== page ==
a city on the coast of Campania, on the north shore of a bay running north from the Bay of Naples, at which Paul landed on his way to Rome, from which it was distant 170 miles. Here he tarried for seven days ( Acts 28:13 Acts 28:14 ). This was the great emporium for the Alexandrian corn ships. Here Paul and his companions began their journey, by the "Appian Way," to Rome. It is now called Pozzuoli. The remains of a huge amphitheatre, and of the quay at which Paul landed, may still be seen here.
(sulphurous springs ), the great landing-place of travelers to Italy from the Levant, and the harbor to which the Alexandrian corn-ships brought their cargoes. ( Acts 27:13 ) The celebrated bay which is now the Bay of Naples was then called "Sinus Puteolanus." The city was at the northeastern angle of the bay. The name Puteoli arose from the strong mineral springs which are characteristic of the place. It was a favorite watering-place of the Romans its hot springs being considered efficacious for cure of various diseases. Here also ships usually discharged their passengers and cargoes, partly to avoid doubling the promontory of Circeium and partly because there was no commodious harbor nearer to Rome. Hence the ship in which Paul was conveyed from Melita landed the prisoners at this place, where the apostle stayed a week. ( Acts 28:13 Acts 28:14 ) --Whitney . The associations of Puteoli with historical personages are very numerous. Scipio sailed from this place to Spain; Cicero had a villa in the neighborhood; here Nero planned the murder of his mother; Vespasian gave to this city peculiar privileges; and here Adrian was buried. In the fifth century it was ravaged by both Alaric and Genseric, and it never afterward recovered its former eminence. It is now a fourth-rate Italian town, still retaining the name of Pozzuoli . The remains of Puteoli are worthy of mention. Among them are the aqueduct the reservoirs, portions (probably) of the baths the great amphitheatre and the building called the temple of Serapis. No Roman harbor has left as solid a memorial of itself as this one, at which St. Paul landed in Italy.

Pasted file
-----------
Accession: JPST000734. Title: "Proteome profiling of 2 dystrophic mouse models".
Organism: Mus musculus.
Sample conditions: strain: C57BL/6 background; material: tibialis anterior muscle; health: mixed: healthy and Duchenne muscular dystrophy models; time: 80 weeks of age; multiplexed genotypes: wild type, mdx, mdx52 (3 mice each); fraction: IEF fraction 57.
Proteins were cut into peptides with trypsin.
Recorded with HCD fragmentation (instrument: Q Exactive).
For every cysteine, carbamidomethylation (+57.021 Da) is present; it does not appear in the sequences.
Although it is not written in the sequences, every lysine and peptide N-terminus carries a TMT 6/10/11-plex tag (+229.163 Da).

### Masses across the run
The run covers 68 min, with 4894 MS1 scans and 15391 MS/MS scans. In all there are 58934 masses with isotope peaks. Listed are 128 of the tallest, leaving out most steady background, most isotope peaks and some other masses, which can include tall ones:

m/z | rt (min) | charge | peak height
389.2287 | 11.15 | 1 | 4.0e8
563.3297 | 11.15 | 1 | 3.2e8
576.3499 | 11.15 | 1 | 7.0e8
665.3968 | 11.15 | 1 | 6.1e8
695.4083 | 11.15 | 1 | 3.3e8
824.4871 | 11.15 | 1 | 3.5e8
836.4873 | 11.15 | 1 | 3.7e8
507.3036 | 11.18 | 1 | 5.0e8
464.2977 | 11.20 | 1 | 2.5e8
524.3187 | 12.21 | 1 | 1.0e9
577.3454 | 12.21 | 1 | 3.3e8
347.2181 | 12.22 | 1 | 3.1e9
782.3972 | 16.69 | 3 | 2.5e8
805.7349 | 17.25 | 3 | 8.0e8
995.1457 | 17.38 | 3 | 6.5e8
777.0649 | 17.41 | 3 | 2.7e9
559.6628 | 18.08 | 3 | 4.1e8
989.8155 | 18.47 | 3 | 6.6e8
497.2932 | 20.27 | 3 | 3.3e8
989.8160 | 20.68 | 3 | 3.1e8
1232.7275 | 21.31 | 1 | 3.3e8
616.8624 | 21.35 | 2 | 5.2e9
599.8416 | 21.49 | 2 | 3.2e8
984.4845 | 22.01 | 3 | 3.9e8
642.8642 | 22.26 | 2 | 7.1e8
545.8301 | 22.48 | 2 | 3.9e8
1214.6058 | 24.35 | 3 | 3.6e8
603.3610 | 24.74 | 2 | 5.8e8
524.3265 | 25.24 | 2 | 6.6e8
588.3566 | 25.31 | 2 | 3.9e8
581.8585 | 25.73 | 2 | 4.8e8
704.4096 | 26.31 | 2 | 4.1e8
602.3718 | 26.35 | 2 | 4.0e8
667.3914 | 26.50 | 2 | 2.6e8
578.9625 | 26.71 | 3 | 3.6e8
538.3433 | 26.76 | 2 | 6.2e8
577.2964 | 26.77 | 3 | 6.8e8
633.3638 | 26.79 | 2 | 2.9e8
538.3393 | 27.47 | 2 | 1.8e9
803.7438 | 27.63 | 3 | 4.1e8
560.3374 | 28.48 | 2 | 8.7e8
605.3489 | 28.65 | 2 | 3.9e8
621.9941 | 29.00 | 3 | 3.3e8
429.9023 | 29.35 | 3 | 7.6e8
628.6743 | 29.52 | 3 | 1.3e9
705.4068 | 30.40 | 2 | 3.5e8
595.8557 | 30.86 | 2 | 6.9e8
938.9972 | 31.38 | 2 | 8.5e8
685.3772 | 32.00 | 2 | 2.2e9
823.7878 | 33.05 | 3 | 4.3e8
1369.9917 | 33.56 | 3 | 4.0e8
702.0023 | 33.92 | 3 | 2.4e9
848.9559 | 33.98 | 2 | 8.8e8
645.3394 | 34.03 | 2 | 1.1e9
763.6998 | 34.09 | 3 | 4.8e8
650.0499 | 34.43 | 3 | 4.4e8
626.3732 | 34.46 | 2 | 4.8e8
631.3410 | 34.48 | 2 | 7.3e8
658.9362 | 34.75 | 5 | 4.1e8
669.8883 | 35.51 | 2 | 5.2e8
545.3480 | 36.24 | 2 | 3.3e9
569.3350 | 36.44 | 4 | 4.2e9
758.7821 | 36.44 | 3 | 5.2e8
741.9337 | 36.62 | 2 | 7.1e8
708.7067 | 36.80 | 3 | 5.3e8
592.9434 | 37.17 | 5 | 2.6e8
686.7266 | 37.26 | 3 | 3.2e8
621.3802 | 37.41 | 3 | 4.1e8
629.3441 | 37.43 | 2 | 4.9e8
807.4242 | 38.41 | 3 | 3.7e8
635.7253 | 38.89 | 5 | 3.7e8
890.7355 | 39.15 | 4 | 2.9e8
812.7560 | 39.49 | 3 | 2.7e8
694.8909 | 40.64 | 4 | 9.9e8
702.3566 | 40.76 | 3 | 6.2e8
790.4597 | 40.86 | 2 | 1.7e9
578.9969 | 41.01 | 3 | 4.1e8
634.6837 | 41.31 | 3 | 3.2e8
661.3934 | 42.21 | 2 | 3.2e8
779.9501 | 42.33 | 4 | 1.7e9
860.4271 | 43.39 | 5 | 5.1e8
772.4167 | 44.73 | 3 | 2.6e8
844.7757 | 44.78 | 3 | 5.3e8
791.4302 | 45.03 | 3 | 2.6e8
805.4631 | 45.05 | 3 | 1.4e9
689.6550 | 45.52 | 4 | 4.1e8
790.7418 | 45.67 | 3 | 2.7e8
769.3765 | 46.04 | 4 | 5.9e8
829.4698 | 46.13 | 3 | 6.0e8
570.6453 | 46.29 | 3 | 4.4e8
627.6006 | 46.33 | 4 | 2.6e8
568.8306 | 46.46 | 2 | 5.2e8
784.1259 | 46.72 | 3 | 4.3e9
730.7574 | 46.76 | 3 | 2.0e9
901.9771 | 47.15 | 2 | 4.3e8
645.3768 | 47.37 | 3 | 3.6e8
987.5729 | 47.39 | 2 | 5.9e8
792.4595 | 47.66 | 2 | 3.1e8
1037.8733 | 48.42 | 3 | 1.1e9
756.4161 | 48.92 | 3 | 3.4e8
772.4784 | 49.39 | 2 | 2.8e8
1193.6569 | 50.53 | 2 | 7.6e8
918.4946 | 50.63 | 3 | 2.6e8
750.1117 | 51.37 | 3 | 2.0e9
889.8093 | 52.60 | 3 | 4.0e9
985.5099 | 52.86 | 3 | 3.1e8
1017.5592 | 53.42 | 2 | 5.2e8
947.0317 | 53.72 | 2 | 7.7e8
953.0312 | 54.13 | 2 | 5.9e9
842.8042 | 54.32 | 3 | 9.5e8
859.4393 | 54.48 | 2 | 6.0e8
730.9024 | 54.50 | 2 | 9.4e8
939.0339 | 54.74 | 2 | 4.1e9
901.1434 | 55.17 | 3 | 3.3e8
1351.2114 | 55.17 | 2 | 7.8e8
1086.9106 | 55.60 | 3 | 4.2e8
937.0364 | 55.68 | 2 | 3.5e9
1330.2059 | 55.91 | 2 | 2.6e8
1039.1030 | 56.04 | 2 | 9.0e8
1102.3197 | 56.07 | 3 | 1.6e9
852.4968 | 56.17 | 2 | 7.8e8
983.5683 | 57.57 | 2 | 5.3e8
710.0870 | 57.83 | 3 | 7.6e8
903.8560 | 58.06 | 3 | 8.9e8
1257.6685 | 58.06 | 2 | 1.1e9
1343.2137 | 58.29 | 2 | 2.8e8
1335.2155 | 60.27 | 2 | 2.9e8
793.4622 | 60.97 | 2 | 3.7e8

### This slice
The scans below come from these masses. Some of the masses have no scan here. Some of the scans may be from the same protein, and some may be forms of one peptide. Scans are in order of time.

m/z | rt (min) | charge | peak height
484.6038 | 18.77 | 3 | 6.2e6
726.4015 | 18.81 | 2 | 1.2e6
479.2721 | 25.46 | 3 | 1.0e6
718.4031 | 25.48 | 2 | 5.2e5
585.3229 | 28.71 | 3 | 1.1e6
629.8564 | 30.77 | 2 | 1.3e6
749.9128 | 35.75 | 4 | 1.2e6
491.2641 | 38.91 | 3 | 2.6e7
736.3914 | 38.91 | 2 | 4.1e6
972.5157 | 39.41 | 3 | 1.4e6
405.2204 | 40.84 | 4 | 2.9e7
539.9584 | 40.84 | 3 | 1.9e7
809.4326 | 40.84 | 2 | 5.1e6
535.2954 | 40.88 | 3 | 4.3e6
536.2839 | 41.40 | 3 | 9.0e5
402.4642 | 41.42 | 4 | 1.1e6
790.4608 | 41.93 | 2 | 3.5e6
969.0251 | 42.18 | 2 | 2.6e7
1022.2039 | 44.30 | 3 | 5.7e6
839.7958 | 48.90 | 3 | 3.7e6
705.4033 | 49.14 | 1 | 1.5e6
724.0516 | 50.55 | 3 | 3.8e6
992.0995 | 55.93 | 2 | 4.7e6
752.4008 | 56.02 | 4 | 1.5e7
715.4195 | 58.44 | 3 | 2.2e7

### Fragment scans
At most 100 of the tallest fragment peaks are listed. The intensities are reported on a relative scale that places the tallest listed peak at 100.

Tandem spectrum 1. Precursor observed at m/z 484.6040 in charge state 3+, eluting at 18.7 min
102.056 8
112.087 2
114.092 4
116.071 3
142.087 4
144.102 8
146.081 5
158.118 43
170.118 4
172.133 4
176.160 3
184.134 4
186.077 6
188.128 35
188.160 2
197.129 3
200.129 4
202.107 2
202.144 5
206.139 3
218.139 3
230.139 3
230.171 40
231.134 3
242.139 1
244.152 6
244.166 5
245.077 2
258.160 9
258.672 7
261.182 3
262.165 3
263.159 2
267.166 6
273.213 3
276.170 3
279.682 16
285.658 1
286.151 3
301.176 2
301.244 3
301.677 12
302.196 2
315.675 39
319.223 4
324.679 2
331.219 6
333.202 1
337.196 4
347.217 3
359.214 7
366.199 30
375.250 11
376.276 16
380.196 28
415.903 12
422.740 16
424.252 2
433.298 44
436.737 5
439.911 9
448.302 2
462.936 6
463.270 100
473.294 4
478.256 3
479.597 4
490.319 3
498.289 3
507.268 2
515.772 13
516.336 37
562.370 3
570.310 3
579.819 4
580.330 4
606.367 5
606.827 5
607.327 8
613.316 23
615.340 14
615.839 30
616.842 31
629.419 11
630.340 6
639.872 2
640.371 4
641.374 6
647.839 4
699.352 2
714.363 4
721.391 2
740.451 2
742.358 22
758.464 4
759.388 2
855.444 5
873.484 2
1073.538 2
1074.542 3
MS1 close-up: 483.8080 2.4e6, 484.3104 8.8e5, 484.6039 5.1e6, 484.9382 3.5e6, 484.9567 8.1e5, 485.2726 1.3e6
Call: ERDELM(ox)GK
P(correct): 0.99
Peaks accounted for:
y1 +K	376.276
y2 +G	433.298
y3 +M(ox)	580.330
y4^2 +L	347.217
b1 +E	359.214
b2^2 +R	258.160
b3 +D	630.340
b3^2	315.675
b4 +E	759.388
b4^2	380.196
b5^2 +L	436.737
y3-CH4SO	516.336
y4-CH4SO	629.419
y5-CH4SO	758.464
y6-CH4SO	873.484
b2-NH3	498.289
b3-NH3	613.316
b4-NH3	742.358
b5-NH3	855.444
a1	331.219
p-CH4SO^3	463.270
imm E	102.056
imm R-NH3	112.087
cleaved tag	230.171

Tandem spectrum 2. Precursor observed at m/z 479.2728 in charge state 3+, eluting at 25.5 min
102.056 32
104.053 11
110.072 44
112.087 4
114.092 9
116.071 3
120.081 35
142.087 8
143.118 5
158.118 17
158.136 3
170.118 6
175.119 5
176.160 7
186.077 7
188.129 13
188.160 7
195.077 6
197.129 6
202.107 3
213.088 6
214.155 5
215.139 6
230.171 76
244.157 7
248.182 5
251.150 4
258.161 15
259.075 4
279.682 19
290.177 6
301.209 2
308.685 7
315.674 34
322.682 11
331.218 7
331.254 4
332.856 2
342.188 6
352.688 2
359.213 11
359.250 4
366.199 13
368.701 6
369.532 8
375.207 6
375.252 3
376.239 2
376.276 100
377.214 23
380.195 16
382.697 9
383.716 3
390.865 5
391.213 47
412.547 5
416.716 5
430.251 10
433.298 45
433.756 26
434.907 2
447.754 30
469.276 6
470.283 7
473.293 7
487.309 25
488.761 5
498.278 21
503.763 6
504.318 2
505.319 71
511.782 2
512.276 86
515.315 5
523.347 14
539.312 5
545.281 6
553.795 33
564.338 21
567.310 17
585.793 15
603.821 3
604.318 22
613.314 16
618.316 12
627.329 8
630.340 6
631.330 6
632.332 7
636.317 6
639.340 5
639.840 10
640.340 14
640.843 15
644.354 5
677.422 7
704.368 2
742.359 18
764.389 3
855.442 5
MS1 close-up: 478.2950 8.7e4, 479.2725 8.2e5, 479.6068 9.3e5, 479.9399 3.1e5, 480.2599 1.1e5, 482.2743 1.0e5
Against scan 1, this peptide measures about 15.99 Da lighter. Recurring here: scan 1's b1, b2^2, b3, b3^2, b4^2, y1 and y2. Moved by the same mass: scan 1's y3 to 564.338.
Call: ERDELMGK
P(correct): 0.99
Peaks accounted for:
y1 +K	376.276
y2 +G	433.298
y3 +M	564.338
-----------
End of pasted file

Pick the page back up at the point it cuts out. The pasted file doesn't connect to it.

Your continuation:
pu-te'-o-li (Potioloi, "sulphur springs" (Acts 28:13, Westcott and Hort, The New Testament in Greek), the modern Pozzuoli):
A maritime city of Campania, which occupied a central position on the northern shore of a recess in the Gulf of Naples, protected on the West by the peninsula of Baiae and Cape Misenum. It was originally a colony of the neighboring Greek city Cumae.